Let’s cut to the chase… the iPhone has been huge.
Well, in only 18 months it’s become clear that Apple is having a field day with the iPhone. They’ve smashed their 10M mark prediciton for CY08, the iPhone ranks highest in customer satisfaction according to J.D. Power and Associates, it is now outselling all Windows mobile phones combined and nipping at RIM’s heels, and Apple’s just getting started. So much for:
“We’ve learned and struggled for a few years here figuring out how to make a decent phone. PC guys are not going to just figure this out. They’re not going to just walk in.” -Palm CEO Ed Colligan
Many have also noticed that Apple is making a BIG push on games as well, but I’m not sure the potential here has been fully understood. The iPhone isn’t simply transforming the mobile phone market, it’s expanding it to a mobile computing, mobile gaming, mobile web surfing, mobile just-about-anything-you-can-think-of market, and it’s going to be big.
Take the recent figures from NPD on gaming console sales. As usual, Arstechinca has a nice write up about the shear dominance of Nintendo in the market.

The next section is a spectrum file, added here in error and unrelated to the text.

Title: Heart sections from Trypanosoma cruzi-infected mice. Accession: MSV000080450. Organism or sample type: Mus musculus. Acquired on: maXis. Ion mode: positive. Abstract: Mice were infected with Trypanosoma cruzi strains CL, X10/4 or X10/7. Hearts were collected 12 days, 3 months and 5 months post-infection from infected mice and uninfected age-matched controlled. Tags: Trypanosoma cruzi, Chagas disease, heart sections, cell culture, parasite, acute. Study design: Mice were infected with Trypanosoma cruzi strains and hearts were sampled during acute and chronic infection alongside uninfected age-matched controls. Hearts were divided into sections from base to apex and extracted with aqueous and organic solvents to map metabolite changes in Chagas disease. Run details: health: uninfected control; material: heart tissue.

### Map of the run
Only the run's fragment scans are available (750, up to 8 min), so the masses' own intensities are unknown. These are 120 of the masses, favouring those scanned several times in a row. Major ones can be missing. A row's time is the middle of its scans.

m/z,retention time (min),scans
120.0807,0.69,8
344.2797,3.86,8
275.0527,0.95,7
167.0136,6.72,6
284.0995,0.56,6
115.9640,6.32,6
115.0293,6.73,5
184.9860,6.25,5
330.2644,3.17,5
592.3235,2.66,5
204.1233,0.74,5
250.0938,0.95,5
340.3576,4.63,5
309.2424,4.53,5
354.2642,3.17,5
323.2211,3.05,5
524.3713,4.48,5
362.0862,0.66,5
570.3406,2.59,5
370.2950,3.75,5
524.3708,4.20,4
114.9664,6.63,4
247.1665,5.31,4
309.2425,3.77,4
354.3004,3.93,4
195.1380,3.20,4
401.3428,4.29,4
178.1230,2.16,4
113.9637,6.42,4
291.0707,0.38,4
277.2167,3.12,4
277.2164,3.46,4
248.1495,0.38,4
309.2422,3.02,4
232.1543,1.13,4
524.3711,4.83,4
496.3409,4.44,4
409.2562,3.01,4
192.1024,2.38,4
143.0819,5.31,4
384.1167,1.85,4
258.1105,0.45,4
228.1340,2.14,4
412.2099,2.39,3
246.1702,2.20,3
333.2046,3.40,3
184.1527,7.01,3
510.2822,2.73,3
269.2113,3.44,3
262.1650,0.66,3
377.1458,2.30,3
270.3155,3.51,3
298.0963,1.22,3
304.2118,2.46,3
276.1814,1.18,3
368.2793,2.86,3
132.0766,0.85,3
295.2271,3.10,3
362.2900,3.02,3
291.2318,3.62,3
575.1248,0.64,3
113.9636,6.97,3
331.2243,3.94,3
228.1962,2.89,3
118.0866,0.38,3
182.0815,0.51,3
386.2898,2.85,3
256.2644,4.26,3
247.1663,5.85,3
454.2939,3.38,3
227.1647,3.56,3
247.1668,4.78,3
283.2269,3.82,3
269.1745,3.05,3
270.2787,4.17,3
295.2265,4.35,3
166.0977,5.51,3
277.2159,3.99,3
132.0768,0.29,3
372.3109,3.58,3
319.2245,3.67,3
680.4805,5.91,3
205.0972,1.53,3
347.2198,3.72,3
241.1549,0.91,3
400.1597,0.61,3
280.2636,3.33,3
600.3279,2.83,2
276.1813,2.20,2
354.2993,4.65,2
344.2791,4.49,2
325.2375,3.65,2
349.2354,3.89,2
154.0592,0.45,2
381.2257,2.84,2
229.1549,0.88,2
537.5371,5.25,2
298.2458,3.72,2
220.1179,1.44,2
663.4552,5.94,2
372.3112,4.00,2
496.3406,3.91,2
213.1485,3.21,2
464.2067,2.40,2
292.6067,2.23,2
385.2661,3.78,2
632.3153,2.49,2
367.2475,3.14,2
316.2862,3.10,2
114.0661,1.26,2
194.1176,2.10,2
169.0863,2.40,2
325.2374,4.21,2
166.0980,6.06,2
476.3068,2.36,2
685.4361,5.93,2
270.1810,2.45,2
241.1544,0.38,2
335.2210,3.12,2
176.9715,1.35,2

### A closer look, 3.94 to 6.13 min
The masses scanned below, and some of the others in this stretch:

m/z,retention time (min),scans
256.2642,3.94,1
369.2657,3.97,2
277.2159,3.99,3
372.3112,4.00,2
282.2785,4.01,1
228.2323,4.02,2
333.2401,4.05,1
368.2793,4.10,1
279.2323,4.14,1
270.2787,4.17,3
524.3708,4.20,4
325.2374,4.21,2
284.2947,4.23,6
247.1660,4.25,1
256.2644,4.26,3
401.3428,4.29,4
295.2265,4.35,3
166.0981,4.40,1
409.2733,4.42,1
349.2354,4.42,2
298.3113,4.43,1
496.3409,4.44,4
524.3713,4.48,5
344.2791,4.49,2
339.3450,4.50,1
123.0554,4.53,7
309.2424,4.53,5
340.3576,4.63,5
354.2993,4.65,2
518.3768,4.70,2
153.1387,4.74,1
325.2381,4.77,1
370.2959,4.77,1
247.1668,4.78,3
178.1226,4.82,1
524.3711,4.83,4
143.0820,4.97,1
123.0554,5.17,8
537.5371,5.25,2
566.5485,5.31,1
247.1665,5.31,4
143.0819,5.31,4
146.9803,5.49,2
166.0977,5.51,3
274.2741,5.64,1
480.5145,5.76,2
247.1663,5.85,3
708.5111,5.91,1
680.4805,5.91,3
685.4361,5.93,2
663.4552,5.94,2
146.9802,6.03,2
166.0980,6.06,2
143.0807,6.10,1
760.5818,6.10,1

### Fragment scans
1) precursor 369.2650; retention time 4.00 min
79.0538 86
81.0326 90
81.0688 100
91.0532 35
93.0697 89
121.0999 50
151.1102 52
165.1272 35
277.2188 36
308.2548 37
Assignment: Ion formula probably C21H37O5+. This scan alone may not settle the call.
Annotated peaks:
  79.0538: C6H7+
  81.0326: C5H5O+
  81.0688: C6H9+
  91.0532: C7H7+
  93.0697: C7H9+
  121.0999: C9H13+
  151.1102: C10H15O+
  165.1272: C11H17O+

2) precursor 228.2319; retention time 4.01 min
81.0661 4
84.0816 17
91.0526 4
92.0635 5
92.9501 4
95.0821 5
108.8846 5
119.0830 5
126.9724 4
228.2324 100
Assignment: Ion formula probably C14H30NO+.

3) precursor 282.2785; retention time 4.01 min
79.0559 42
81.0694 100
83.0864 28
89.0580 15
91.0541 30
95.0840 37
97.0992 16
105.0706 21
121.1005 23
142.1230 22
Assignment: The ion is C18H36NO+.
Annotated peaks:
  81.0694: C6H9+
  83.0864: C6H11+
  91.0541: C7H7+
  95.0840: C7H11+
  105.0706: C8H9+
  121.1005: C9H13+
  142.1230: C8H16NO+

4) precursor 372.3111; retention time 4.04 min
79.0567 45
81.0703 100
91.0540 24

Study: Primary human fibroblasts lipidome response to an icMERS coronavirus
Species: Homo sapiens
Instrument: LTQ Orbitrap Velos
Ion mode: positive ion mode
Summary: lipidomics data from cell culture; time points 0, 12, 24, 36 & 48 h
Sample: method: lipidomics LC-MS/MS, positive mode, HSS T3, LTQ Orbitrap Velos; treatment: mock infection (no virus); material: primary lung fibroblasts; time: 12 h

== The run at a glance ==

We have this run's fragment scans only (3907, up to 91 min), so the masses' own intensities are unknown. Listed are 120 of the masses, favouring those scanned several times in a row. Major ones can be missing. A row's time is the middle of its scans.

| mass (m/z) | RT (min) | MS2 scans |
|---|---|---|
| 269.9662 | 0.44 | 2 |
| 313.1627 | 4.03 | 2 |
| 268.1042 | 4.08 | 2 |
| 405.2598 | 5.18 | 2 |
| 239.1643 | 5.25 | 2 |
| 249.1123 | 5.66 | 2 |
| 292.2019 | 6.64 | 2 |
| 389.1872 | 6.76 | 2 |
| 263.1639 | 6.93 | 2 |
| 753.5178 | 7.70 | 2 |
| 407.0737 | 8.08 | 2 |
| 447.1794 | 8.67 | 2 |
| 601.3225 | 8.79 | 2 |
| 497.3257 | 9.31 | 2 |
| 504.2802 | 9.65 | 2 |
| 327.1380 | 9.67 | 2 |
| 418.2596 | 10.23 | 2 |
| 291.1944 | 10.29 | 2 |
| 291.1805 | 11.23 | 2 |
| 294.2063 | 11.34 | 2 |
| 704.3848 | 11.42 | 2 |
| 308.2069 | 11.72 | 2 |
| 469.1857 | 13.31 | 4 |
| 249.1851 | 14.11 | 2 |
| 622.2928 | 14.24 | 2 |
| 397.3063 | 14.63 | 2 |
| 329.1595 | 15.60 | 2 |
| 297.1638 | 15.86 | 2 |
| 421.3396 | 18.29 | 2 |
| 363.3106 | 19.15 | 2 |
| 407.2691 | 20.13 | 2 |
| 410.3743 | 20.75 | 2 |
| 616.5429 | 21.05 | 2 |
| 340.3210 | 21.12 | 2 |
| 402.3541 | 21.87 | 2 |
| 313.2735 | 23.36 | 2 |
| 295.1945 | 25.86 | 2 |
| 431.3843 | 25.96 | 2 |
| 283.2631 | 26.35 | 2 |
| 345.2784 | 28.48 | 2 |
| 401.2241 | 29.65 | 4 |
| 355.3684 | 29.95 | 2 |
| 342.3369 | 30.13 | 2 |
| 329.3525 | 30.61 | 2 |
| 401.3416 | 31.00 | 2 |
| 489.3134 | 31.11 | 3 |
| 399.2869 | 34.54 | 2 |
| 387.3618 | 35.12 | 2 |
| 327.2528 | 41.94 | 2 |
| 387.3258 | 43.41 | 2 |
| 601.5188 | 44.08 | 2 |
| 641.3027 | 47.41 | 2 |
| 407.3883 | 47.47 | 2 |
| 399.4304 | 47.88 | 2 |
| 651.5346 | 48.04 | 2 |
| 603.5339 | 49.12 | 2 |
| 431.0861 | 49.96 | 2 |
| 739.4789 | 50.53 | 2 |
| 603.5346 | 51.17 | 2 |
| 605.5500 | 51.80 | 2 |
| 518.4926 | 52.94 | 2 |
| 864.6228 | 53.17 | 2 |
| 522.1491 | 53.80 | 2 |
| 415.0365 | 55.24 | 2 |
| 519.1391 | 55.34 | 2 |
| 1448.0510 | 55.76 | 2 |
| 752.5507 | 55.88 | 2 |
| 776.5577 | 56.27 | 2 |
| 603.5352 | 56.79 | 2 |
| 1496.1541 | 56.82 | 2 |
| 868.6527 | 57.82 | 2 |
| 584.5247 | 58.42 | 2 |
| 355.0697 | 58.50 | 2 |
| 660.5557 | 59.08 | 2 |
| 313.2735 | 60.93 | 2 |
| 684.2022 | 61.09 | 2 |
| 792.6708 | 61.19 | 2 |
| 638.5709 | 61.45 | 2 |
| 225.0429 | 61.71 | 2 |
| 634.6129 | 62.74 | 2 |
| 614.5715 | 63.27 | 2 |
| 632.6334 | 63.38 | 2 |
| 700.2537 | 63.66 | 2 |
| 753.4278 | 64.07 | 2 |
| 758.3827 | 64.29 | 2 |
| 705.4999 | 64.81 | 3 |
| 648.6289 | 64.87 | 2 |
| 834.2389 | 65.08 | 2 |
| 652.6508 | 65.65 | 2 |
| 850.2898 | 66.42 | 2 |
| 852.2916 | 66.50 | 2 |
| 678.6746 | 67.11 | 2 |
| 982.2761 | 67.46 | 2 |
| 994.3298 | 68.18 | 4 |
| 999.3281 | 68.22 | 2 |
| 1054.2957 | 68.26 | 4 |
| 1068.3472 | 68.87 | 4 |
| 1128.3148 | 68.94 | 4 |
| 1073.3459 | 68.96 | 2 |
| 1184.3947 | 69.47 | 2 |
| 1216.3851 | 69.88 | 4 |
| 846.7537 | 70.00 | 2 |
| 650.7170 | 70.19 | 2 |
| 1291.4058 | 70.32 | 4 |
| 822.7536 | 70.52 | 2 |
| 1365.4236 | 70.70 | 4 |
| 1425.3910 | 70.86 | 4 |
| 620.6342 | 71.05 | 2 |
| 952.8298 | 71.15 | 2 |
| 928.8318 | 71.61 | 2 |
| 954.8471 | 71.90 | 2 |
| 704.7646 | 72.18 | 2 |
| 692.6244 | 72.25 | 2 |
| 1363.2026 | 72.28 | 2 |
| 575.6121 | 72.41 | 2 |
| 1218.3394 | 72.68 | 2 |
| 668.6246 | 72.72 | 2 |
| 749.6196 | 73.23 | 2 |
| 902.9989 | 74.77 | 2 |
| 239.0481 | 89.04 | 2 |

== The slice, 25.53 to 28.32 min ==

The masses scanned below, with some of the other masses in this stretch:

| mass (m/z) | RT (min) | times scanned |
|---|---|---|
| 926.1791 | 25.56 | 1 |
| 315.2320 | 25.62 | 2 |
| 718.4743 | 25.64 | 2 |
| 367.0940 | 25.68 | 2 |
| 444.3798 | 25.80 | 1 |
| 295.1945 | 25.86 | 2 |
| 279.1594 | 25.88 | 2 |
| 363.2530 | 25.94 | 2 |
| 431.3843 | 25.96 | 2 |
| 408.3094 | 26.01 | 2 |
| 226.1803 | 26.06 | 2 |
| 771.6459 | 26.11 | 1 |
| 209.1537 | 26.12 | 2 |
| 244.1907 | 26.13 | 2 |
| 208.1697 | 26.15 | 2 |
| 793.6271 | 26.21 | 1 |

But what about the iPhone? Let’s take a look at how iPhone/iPod touch sales compare to the market dominating Nintendo DS. Conveniently, the sales figures for the DS were also much easier to come by.
We can take away a few key points from this:
- Last quarter iPhone sales were on par with the DS.
- iPhone sales are expected to continue to grow rapidly, far faster than the DS.
- Add in sales of iPod touches as well and Nintendo suddenly has a force to reckon with. We can’t know the exact number for sure because Apple doesn’t breakdown iPod sales by model. However, assuming a conservative 10-15% of iPods sold are touches accounts for an additional 5 to 8 million gaming devices in peoples’ hands.
We’ll see what happens in the coming months but at this point Apple appears to have struck another chord, this time in gaming. The seamless integration of the App Store, iTunes, and device, coupled with the processing power, motion/touch control, over the air downloads, and location based services seems to have hit the mark.
As Arstechnica concluded “We’ve seen the future of gaming, and it is casual.” Quite frankly, this fits perfectly with gaming on the go with the iPhone & iPod touch.
For more reading, John Gruber has an excellent analysis and summary of Apple’s new “third leg” for the company.